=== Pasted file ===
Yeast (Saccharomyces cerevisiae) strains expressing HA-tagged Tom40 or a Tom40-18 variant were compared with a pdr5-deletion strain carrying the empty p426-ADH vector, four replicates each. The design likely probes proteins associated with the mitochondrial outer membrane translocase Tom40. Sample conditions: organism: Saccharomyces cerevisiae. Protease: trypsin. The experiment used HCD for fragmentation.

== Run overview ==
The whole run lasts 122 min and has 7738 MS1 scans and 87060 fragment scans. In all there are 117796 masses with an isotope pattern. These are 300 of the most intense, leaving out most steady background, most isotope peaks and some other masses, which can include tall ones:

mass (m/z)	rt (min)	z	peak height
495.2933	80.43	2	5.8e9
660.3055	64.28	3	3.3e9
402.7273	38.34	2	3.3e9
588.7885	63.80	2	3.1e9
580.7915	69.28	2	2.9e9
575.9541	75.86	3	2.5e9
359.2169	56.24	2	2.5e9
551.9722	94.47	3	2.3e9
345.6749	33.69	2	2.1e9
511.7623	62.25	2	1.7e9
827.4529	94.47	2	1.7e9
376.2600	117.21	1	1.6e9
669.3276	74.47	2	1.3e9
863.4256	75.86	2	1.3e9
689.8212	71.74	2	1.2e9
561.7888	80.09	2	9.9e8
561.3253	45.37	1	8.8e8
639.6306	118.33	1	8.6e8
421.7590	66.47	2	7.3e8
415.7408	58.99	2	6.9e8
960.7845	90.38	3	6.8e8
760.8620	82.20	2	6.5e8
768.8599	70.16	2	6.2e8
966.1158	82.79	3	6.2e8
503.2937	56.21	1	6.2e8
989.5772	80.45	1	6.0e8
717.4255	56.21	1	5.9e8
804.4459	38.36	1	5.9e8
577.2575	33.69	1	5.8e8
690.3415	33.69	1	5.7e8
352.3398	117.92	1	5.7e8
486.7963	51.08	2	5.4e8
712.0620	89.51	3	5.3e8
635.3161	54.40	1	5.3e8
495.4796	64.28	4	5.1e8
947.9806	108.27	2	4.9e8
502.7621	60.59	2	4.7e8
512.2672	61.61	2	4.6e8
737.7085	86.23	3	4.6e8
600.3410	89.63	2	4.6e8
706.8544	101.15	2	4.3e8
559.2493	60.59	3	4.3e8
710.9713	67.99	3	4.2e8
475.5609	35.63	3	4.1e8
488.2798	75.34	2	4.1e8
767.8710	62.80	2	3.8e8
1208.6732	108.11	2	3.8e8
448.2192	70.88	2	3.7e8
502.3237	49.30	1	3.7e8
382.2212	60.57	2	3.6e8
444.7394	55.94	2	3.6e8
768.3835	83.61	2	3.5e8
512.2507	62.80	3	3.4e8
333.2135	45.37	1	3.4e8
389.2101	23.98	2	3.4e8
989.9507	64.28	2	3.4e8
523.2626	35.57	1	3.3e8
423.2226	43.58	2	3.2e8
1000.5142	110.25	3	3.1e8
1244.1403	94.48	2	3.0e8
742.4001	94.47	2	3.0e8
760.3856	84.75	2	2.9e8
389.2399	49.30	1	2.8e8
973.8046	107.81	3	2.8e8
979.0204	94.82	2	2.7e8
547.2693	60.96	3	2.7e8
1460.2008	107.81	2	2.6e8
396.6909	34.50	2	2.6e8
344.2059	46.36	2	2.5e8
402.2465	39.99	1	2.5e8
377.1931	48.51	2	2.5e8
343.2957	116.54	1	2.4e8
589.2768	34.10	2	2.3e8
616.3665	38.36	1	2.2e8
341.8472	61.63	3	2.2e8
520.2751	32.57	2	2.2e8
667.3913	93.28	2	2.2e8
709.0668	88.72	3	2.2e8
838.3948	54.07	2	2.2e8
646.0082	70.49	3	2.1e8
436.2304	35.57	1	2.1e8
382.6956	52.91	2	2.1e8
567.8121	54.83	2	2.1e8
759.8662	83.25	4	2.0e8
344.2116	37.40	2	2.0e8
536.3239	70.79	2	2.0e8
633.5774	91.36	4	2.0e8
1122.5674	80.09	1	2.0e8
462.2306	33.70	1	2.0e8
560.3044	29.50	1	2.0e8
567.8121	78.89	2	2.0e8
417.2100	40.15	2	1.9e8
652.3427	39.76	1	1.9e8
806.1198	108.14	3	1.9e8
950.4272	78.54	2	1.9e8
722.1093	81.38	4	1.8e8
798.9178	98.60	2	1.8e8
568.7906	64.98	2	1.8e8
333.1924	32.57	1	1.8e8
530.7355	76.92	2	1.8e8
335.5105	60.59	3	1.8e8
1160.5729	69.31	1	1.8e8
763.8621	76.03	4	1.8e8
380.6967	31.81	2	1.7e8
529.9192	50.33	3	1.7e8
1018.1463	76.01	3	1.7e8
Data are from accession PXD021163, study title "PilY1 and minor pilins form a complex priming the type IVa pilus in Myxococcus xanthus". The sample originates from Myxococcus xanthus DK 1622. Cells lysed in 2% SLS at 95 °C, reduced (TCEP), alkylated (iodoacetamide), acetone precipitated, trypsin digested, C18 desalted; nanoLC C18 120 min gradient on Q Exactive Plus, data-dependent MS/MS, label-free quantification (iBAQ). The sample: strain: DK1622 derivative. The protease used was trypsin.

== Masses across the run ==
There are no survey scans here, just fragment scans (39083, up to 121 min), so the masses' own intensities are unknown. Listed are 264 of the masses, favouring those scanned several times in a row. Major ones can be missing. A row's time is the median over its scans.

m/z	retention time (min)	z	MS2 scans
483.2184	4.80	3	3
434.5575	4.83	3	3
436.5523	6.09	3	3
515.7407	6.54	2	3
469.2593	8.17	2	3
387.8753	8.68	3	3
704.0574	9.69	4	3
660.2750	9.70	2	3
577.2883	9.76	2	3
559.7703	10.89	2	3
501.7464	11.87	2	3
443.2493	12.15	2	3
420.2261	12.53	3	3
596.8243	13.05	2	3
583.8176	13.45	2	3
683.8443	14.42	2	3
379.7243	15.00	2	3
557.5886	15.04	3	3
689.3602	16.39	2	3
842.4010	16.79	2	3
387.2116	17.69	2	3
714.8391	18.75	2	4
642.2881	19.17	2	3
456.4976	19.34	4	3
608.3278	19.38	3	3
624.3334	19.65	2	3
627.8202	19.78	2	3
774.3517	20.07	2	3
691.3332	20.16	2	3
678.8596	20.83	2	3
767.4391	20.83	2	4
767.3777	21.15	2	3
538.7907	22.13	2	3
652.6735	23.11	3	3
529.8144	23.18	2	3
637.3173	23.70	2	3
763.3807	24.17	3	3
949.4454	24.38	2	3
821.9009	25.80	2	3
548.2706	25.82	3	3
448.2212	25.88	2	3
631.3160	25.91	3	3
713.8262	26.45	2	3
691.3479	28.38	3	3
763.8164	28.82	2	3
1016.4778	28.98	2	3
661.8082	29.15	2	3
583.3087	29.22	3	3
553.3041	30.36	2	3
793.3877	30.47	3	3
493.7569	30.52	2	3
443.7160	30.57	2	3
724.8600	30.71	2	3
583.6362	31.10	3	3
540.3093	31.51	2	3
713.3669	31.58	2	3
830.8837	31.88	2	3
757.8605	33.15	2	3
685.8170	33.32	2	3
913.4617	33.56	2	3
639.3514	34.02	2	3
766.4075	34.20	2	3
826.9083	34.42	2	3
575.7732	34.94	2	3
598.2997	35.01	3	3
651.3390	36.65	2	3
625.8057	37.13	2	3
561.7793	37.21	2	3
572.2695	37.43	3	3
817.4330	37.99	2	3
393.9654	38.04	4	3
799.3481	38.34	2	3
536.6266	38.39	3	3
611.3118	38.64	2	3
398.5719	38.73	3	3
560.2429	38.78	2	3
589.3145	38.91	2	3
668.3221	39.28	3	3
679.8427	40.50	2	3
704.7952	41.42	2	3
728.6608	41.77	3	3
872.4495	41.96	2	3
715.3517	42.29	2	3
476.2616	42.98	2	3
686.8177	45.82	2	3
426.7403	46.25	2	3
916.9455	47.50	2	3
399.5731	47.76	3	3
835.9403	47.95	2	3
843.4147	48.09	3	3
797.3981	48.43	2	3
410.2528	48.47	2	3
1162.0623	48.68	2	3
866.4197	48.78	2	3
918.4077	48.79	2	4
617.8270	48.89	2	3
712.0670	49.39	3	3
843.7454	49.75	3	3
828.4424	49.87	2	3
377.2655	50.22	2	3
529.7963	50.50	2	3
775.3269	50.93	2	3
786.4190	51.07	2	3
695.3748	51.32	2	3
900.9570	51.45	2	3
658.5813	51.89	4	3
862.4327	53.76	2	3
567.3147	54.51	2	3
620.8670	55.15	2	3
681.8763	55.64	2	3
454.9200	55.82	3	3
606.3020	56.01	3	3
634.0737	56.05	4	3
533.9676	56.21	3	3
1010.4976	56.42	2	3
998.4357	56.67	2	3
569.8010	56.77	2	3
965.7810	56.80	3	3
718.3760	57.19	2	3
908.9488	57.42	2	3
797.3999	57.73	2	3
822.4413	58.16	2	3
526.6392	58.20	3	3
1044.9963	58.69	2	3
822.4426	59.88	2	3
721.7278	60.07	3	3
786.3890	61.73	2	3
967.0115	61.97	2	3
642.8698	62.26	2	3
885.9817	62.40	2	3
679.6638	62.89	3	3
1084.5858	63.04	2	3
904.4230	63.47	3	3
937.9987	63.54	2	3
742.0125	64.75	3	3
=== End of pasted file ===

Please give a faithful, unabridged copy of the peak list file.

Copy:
Yeast (Saccharomyces cerevisiae) strains expressing HA-tagged Tom40 or a Tom40-18 variant were compared with a pdr5-deletion strain carrying the empty p426-ADH vector, four replicates each. The design likely probes proteins associated with the mitochondrial outer membrane translocase Tom40. Sample conditions: organism: Saccharomyces cerevisiae. Protease: trypsin. The experiment used HCD for fragmentation.

== Run overview ==
The whole run lasts 122 min and has 7738 MS1 scans and 87060 fragment scans. In all there are 117796 masses with an isotope pattern. These are 300 of the most intense, leaving out most steady background, most isotope peaks and some other masses, which can include tall ones:

mass (m/z)	rt (min)	z	peak height
495.2933	80.43	2	5.8e9
660.3055	64.28	3	3.3e9
402.7273	38.34	2	3.3e9
588.7885	63.80	2	3.1e9
580.7915	69.28	2	2.9e9
575.9541	75.86	3	2.5e9
359.2169	56.24	2	2.5e9
551.9722	94.47	3	2.3e9
345.6749	33.69	2	2.1e9
511.7623	62.25	2	1.7e9
827.4529	94.47	2	1.7e9
376.2600	117.21	1	1.6e9
669.3276	74.47	2	1.3e9
863.4256	75.86	2	1.3e9
689.8212	71.74	2	1.2e9
561.7888	80.09	2	9.9e8
561.3253	45.37	1	8.8e8
639.6306	118.33	1	8.6e8
421.7590	66.47	2	7.3e8
415.7408	58.99	2	6.9e8
960.7845	90.38	3	6.8e8
760.8620	82.20	2	6.5e8
768.8599	70.16	2	6.2e8
966.1158	82.79	3	6.2e8
503.2937	56.21	1	6.2e8
989.5772	80.45	1	6.0e8
717.4255	56.21	1	5.9e8
804.4459	38.36	1	5.9e8
577.2575	33.69	1	5.8e8
690.3415	33.69	1	5.7e8
352.3398	117.92	1	5.7e8
486.7963	51.08	2	5.4e8
712.0620	89.51	3	5.3e8
635.3161	54.40	1	5.3e8
495.4796	64.28	4	5.1e8
947.9806	108.27	2	4.9e8
502.7621	60.59	2	4.7e8
512.2672	61.61	2	4.6e8
737.7085	86.23	3	4.6e8
600.3410	89.63	2	4.6e8
706.8544	101.15	2	4.3e8
559.2493	60.59	3	4.3e8
710.9713	67.99	3	4.2e8
475.5609	35.63	3	4.1e8
488.2798	75.34	2	4.1e8
767.8710	62.80	2	3.8e8
1208.6732	108.11	2	3.8e8
448.2192	70.88	2	3.7e8
502.3237	49.30	1	3.7e8
382.2212	60.57	2	3.6e8
444.7394	55.94	2	3.6e8
768.3835	83.61	2	3.5e8
512.2507	62.80	3	3.4e8
333.2135	45.37	1	3.4e8
389.2101	23.98	2	3.4e8
989.9507	64.28	2	3.4e8
523.2626	35.57	1	3.3e8
423.2226	43.58	2	3.2e8
1000.5142	110.25	3	3.1e8
1244.1403	94.48	2	3.0e8
742.4001	94.47	2	3.0e8
760.3856	84.75	2	2.9e8
389.2399	49.30	1	2.8e8
973.8046	107.81	3	2.8e8
979.0204	94.82	2	2.7e8
547.2693	60.96	3	2.7e8
1460.2008	107.81	2	2.6e8
396.6909	34.50	2	2.6e8
344.2059	46.36	2	2.5e8
402.2465	39.99	1	2.5e8
377.1931	48.51	2	2.5e8
343.2957	116.54	1	2.4e8
589.2768	34.10	2	2.3e8
616.3665	38.36	1	2.2e8
341.8472	61.63	3	2.2e8
520.2751	32.57	2	2.2e8
667.3913	93.28	2	2.2e8
709.0668	88.72	3	2.2e8
838.3948	54.07	2	2.2e8
646.0082	70.49	3	2.1e8
436.2304	35.57	1	2.1e8
382.6956	52.91	2	2.1e8
567.8121	54.83	2	2.1e8
759.8662	83.25	4	2.0e8
344.2116	37.40	2	2.0e8
536.3239	70.79	2	2.0e8
633.5774	91.36	4	2.0e8
1122.5674	80.09	1	2.0e8
462.2306	33.70	1	2.0e8
560.3044	29.50	1	2.0e8
567.8121	78.89	2	2.0e8
417.2100	40.15	2	1.9e8
652.3427	39.76	1	1.9e8
806.1198	108.14	3	1.9e8
950.4272	78.54	2	1.9e8
722.1093	81.38	4	1.8e8
798.9178	98.60	2	1.8e8
568.7906	64.98	2	1.8e8
333.1924	32.57	1	1.8e8
530.7355	76.92	2	1.8e8
335.5105	60.59	3	1.8e8
1160.5729	69.31	1	1.8e8
763.8621	76.03	4	1.8e8
380.6967	31.81	2	1.7e8
529.9192	50.33	3	1.7e8
1018.1463	76.01	3	1.7e8
Data are from accession PXD021163, study title "PilY1 and minor pilins form a complex priming the type IVa pilus in Myxococcus xanthus". The sample originates from Myxococcus xanthus DK 1622. Cells lysed in 2% SLS at 95 °C, reduced (TCEP), alkylated (iodoacetamide), acetone precipitated, trypsin digested, C18 desalted; nanoLC C18 120 min gradient on Q Exactive Plus, data-dependent MS/MS, label-free quantification (iBAQ). The sample: strain: DK1622 derivative. The protease used was trypsin.

== Masses across the run ==
There are no survey scans here, just fragment scans (39083, up to 121 min), so the masses' own intensities are unknown. Listed are 264 of the masses, favouring those scanned several times in a row. Major ones can be missing. A row's time is the median over its scans.

m/z	retention time (min)	z	MS2 scans
483.2184	4.80	3	3
434.5575	4.83	3	3
436.5523	6.09	3	3
515.7407	6.54	2	3
469.2593	8.17	2	3
387.8753	8.68	3	3
704.0574	9.69	4	3
660.2750	9.70	2	3
577.2883	9.76	2	3
559.7703	10.89	2	3
501.7464	11.87	2	3
443.2493	12.15	2	3
420.2261	12.53	3	3
596.8243	13.05	2	3
583.8176	13.45	2	3
683.8443	14.42	2	3
379.7243	15.00	2	3
557.5886	15.04	3	3
689.3602	16.39	2	3
842.4010	16.79	2	3
387.2116	17.69	2	3
714.8391	18.75	2	4
642.2881	19.17	2	3
456.4976	19.34	4	3
608.3278	19.38	3	3
624.3334	19.65	2	3
627.8202	19.78	2	3
774.3517	20.07	2	3
691.3332	20.16	2	3
678.8596	20.83	2	3
767.4391	20.83	2	4
767.3777	21.15	2	3
538.7907	22.13	2	3
652.6735	23.11	3	3
529.8144	23.18	2	3
637.3173	23.70	2	3
763.3807	24.17	3	3
949.4454	24.38	2	3
821.9009	25.80	2	3
548.2706	25.82	3	3
448.2212	25.88	2	3
631.3160	25.91	3	3
713.8262	26.45	2	3
691.3479	28.38	3	3
763.8164	28.82	2	3
1016.4778	28.98	2	3
661.8082	29.15	2	3
583.3087	29.22	3	3
553.3041	30.36	2	3
793.3877	30.47	3	3
493.7569	30.52	2	3
443.7160	30.57	2	3
724.8600	30.71	2	3
583.6362	31.10	3	3
540.3093	31.51	2	3
713.3669	31.58	2	3
830.8837	31.88	2	3
757.8605	33.15	2	3
685.8170	33.32	2	3
913.4617	33.56	2	3
639.3514	34.02	2	3
766.4075	34.20	2	3
826.9083	34.42	2	3
575.7732	34.94	2	3
598.2997	35.01	3	3
651.3390	36.65	2	3
625.8057	37.13	2	3
561.7793	37.21	2	3
572.2695	37.43	3	3
817.4330	37.99	2	3
393.9654	38.04	4	3
799.3481	38.34	2	3
536.6266	38.39	3	3
611.3118	38.64	2	3
398.5719	38.73	3	3
560.2429	38.78	2	3
589.3145	38.91	2	3
668.3221	39.28	3	3
679.8427	40.50	2	3
704.7952	41.42	2	3
728.6608	41.77	3	3
872.4495	41.96	2	3
715.3517	42.29	2	3
476.2616	42.98	2	3
686.8177	45.82	2	3
426.7403	46.25	2	3
916.9455	47.50	2	3
399.5731	47.76	3	3
835.9403	47.95	2	3
843.4147	48.09	3	3
797.3981	48.43	2	3
410.2528	48.47	2	3
1162.0623	48.68	2	3
866.4197	48.78	2	3
918.4077	48.79	2	4
617.8270	48.89	2	3
712.0670	49.39	3	3
843.7454	49.75	3	3
828.4424	49.87	2	3
377.2655	50.22	2	3
529.7963	50.50	2	3
775.3269	50.93	2	3
786.4190	51.07	2	3
695.3748	51.32	2	3
900.9570	51.45	2	3
658.5813	51.89	4	3
862.4327	53.76	2	3
567.3147	54.51	2	3
620.8670	55.15	2	3
681.8763	55.64	2	3
454.9200	55.82	3	3
606.3020	56.01	3	3
634.0737	56.05	4	3
533.9676	56.21	3	3
1010.4976	56.42	2	3
998.4357	56.67	2	3
569.8010	56.77	2	3
965.7810	56.80	3	3
718.3760	57.19	2	3
908.9488	57.42	2	3
797.3999	57.73	2	3
822.4413	58.16	2	3
526.6392	58.20	3	3
1044.9963	58.69	2	3
822.4426	59.88	2	3
721.7278	60.07	3	3
786.3890	61.73	2	3
967.0115	61.97	2	3
642.8698	62.26	2	3
885.9817	62.40	2	3
679.6638	62.89	3	3
1084.5858	63.04	2	3
904.4230	63.47	3	3
937.9987	63.54	2	3
742.0125	64.75	3	3